Leaders must cognitively transition from one system to another and handle all of the information that comes their way if the organization has both agile and waterfall work processes running at the same time.

For firms who do not have the forethought to put up a model for aggregating information and having sufficient guidelines that indicate how to evaluate and respond to it efficiently, this may become a severe time and resource drain.

#4 Customer Problems

So, by this point, your team leaders and members should have cleaned up their act. The office is running well, and everyone is flying on a cloud of agile pleasure. The phone then starts to ring.

It’s a customer, and they won’t be able to attend a daily meeting with you for fifteen minutes. Customers are frequently left behind as your firm gain’s traction and the velocity of your operations increases.

But don’t blame them; they’ve dealt with waterfall enterprises for far too long to know any better.

It is also your responsibility to consider your business engagement plan and begin looking for ways to capitalize on your consumers’ interest or loyalty. You must provide compelling reasons for them to join you as dedicated partners in delivering projects in accordance with agile principles.

#5 Money Problems

The sixth problem pattern that has emerged has to do with money. When you start deviating from the usual cycle planning method, you’re likely to run into financial difficulties.

Agile allows your team to experiment and adapt, which normally necessitates a different financial arrangement, one in which you desire a steady stream of small amounts split across five or six different items that are market tested in parallel. As a result, you’ll need to adjust your cycle planning and product pipeline to match the new reality.

#6 Organizational Problems

Agile is typically implemented from the bottom up in a firm, and at the management and senior levels, individuals begin to underestimate how beneficial agile may be.

Eventually, the people who came up with the notion of teaching agile to their employees become the only ones in the organization who don’t use it. Organizations that deploy agile both vertically and horizontally often see the best return on investment.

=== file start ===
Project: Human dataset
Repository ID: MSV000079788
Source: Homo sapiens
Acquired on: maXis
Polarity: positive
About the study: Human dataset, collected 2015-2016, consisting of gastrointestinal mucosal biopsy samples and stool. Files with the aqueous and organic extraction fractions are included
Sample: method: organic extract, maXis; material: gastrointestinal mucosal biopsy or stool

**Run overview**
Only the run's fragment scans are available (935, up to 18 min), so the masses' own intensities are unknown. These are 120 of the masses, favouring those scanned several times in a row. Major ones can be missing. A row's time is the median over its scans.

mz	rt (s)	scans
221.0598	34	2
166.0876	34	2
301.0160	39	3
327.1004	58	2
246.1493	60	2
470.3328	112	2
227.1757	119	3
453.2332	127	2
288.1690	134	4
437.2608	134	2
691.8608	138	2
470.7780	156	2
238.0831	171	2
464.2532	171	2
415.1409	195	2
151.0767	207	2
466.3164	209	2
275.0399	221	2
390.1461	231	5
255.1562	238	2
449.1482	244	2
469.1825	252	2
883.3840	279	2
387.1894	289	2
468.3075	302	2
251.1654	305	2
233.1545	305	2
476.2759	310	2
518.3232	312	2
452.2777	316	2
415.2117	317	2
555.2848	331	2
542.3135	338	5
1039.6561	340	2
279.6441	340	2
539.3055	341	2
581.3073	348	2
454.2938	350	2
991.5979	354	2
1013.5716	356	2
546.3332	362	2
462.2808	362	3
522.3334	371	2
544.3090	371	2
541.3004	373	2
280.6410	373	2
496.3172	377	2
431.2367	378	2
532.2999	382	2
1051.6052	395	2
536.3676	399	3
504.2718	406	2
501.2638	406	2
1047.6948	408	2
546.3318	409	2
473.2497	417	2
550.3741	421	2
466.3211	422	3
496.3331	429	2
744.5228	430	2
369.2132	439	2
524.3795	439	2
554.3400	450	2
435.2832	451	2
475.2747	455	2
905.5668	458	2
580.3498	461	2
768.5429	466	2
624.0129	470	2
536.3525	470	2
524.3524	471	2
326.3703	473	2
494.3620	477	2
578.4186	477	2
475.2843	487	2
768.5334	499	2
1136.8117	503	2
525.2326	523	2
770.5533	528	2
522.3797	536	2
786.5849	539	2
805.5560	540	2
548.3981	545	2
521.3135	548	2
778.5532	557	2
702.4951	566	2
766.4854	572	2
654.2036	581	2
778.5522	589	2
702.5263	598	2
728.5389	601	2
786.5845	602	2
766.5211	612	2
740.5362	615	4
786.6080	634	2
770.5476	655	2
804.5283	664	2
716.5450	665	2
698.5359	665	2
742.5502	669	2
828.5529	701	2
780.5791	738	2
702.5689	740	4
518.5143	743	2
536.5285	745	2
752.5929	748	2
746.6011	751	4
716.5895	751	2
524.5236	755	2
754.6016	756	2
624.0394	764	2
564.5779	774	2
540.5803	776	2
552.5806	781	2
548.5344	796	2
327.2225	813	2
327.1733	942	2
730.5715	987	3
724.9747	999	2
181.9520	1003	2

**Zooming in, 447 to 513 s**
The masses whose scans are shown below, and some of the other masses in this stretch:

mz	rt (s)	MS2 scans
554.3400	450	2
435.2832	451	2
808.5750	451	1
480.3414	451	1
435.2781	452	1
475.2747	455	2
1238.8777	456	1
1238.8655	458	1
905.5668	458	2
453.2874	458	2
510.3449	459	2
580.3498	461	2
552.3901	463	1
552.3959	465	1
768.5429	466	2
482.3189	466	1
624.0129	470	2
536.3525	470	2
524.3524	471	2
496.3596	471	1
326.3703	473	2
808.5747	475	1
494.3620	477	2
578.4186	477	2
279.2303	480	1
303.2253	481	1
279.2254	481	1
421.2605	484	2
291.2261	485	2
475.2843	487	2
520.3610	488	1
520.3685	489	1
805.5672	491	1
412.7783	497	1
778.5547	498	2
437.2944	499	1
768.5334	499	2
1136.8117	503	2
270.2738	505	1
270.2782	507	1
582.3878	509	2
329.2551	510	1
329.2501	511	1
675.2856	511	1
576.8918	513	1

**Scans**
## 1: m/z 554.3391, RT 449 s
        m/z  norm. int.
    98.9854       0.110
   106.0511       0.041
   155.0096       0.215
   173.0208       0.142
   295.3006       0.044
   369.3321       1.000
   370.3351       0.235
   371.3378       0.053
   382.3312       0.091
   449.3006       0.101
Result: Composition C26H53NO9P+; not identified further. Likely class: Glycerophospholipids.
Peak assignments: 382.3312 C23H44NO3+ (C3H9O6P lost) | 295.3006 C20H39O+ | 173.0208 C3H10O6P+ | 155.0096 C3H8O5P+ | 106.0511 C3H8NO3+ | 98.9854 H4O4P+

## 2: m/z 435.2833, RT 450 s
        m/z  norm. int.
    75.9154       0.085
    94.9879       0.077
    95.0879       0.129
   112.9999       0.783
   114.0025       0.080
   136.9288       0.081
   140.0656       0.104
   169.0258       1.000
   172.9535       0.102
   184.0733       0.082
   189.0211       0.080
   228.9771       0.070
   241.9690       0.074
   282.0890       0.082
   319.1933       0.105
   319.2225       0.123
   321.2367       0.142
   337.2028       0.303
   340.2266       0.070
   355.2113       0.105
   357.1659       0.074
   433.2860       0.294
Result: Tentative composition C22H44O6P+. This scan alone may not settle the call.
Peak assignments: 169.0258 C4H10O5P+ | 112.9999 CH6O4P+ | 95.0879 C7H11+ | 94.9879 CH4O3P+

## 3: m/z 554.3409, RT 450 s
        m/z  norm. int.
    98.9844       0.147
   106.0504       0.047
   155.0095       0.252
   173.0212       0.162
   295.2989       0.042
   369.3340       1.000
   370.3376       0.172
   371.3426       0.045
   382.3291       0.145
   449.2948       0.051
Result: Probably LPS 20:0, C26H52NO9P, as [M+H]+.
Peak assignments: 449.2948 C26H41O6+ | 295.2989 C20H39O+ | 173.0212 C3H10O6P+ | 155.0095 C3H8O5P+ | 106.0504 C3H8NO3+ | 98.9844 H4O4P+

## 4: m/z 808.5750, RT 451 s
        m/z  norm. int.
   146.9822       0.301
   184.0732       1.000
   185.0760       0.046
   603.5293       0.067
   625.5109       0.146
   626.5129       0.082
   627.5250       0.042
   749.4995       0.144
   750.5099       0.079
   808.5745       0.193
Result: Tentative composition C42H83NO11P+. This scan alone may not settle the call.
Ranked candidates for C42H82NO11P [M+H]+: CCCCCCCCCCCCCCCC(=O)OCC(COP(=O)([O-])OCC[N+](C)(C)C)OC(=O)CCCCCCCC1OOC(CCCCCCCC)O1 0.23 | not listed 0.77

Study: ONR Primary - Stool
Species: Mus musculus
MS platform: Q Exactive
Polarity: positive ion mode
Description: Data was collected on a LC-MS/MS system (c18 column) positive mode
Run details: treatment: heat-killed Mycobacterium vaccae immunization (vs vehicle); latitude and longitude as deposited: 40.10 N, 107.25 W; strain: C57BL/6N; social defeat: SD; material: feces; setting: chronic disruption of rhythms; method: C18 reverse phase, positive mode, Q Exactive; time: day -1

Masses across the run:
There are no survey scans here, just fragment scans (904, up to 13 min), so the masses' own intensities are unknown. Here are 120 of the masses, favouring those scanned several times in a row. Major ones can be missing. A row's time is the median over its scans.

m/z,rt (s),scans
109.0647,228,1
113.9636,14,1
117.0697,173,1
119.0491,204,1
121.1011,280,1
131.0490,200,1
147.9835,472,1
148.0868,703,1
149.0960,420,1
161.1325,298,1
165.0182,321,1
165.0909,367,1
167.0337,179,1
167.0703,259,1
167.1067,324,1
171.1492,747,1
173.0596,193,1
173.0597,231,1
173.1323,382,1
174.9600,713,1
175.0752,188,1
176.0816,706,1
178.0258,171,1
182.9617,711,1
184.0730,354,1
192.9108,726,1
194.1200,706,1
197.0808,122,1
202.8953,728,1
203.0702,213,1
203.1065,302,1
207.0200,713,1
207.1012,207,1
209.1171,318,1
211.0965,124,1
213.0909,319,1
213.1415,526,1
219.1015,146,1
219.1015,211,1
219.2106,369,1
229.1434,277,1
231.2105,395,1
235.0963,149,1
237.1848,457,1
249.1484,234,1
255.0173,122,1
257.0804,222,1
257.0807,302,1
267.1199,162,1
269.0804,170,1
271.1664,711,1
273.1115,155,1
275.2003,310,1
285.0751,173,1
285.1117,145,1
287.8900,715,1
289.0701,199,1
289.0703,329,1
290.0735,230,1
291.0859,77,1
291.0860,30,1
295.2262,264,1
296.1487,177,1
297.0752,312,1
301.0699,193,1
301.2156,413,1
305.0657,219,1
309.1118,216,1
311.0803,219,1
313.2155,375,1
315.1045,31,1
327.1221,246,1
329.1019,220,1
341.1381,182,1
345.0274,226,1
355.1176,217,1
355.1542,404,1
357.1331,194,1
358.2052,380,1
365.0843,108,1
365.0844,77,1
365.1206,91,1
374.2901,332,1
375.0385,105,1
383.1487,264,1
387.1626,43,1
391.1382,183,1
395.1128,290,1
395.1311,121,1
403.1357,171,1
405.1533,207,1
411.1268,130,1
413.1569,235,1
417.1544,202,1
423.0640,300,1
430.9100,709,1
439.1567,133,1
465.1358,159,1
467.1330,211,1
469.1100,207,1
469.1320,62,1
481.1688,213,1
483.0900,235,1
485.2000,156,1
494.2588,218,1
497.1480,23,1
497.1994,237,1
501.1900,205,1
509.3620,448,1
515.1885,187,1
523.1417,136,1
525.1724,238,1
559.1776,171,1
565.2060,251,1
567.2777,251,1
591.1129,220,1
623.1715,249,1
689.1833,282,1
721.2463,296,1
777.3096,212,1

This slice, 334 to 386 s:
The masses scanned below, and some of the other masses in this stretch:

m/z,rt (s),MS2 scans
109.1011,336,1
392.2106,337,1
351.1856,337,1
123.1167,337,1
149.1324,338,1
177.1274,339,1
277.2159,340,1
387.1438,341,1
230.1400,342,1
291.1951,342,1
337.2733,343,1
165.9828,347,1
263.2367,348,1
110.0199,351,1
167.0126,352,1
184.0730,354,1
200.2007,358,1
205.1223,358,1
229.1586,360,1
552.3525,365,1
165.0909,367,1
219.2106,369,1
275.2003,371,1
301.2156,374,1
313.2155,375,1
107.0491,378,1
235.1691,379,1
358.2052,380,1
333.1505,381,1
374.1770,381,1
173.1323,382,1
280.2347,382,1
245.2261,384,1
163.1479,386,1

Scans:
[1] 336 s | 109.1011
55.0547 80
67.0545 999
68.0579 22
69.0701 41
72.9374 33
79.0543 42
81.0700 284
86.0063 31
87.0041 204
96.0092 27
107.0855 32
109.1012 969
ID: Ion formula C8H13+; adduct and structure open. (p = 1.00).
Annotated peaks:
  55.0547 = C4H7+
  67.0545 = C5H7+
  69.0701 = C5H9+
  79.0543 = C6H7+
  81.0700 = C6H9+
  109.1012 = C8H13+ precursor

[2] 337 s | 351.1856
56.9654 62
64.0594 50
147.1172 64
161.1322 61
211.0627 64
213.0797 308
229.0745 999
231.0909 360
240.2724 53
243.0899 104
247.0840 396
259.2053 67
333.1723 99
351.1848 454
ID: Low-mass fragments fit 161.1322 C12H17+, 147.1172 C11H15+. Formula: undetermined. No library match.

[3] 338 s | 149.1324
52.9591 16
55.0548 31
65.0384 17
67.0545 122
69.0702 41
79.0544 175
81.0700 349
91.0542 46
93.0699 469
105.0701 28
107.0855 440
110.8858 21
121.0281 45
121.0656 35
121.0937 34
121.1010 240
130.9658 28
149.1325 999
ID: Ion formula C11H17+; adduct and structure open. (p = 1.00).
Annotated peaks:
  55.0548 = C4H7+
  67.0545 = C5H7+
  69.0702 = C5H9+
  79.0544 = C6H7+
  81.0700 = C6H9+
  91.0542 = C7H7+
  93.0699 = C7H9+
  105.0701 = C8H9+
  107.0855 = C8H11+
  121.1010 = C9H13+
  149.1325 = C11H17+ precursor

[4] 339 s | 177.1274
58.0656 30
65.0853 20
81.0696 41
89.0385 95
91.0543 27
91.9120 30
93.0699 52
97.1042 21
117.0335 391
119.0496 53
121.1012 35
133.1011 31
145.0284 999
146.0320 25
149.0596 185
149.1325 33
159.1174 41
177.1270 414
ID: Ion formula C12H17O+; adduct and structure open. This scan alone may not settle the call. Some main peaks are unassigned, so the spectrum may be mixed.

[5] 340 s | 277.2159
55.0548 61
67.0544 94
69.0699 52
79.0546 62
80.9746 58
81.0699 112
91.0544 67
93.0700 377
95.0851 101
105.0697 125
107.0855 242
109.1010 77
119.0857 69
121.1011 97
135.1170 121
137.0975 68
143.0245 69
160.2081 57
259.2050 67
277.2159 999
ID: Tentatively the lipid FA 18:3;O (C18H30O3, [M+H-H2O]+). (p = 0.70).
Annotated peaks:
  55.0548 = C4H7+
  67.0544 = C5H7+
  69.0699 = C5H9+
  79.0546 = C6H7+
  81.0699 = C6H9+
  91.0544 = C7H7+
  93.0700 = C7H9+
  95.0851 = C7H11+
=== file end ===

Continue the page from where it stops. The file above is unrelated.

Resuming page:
Preparing readiness evaluations before beginning change activities is one way to visualize the issues that can develop while implementing agile to all levels of the organization. This procedure aids in identifying and anticipating any obstacles that the company may face.

#7 Assessing Your Organization’s Readiness for Agile

Prior to implementing a new method of working, forward-thinking firms conduct a readiness assessment to explain their strengths and emerging edges. This allows them to fine-tune their internal structures so that the organization becomes more efficient. Change-ready and able to easily move into the new administration.

According to Richard Durnall, readiness assessments should be organized around three primary areas: people, procedures, and technology. Each location will have its own set of inherent change obstacles, posing unique problems that must be overcome before adoption may be successful.


You’ll be in the greatest possible position to take your initial hesitant steps into agile before a full-scale implementation if you have a complete readiness assessment in your hands.

All of the information presented in this article should be simple to obtain. You’ll get a lot of insights into your present work processes and in-depth knowledge about your team members and customers as you analyze your organization’s agile readiness, which will help you create agile strategies specific to your organization’s needs.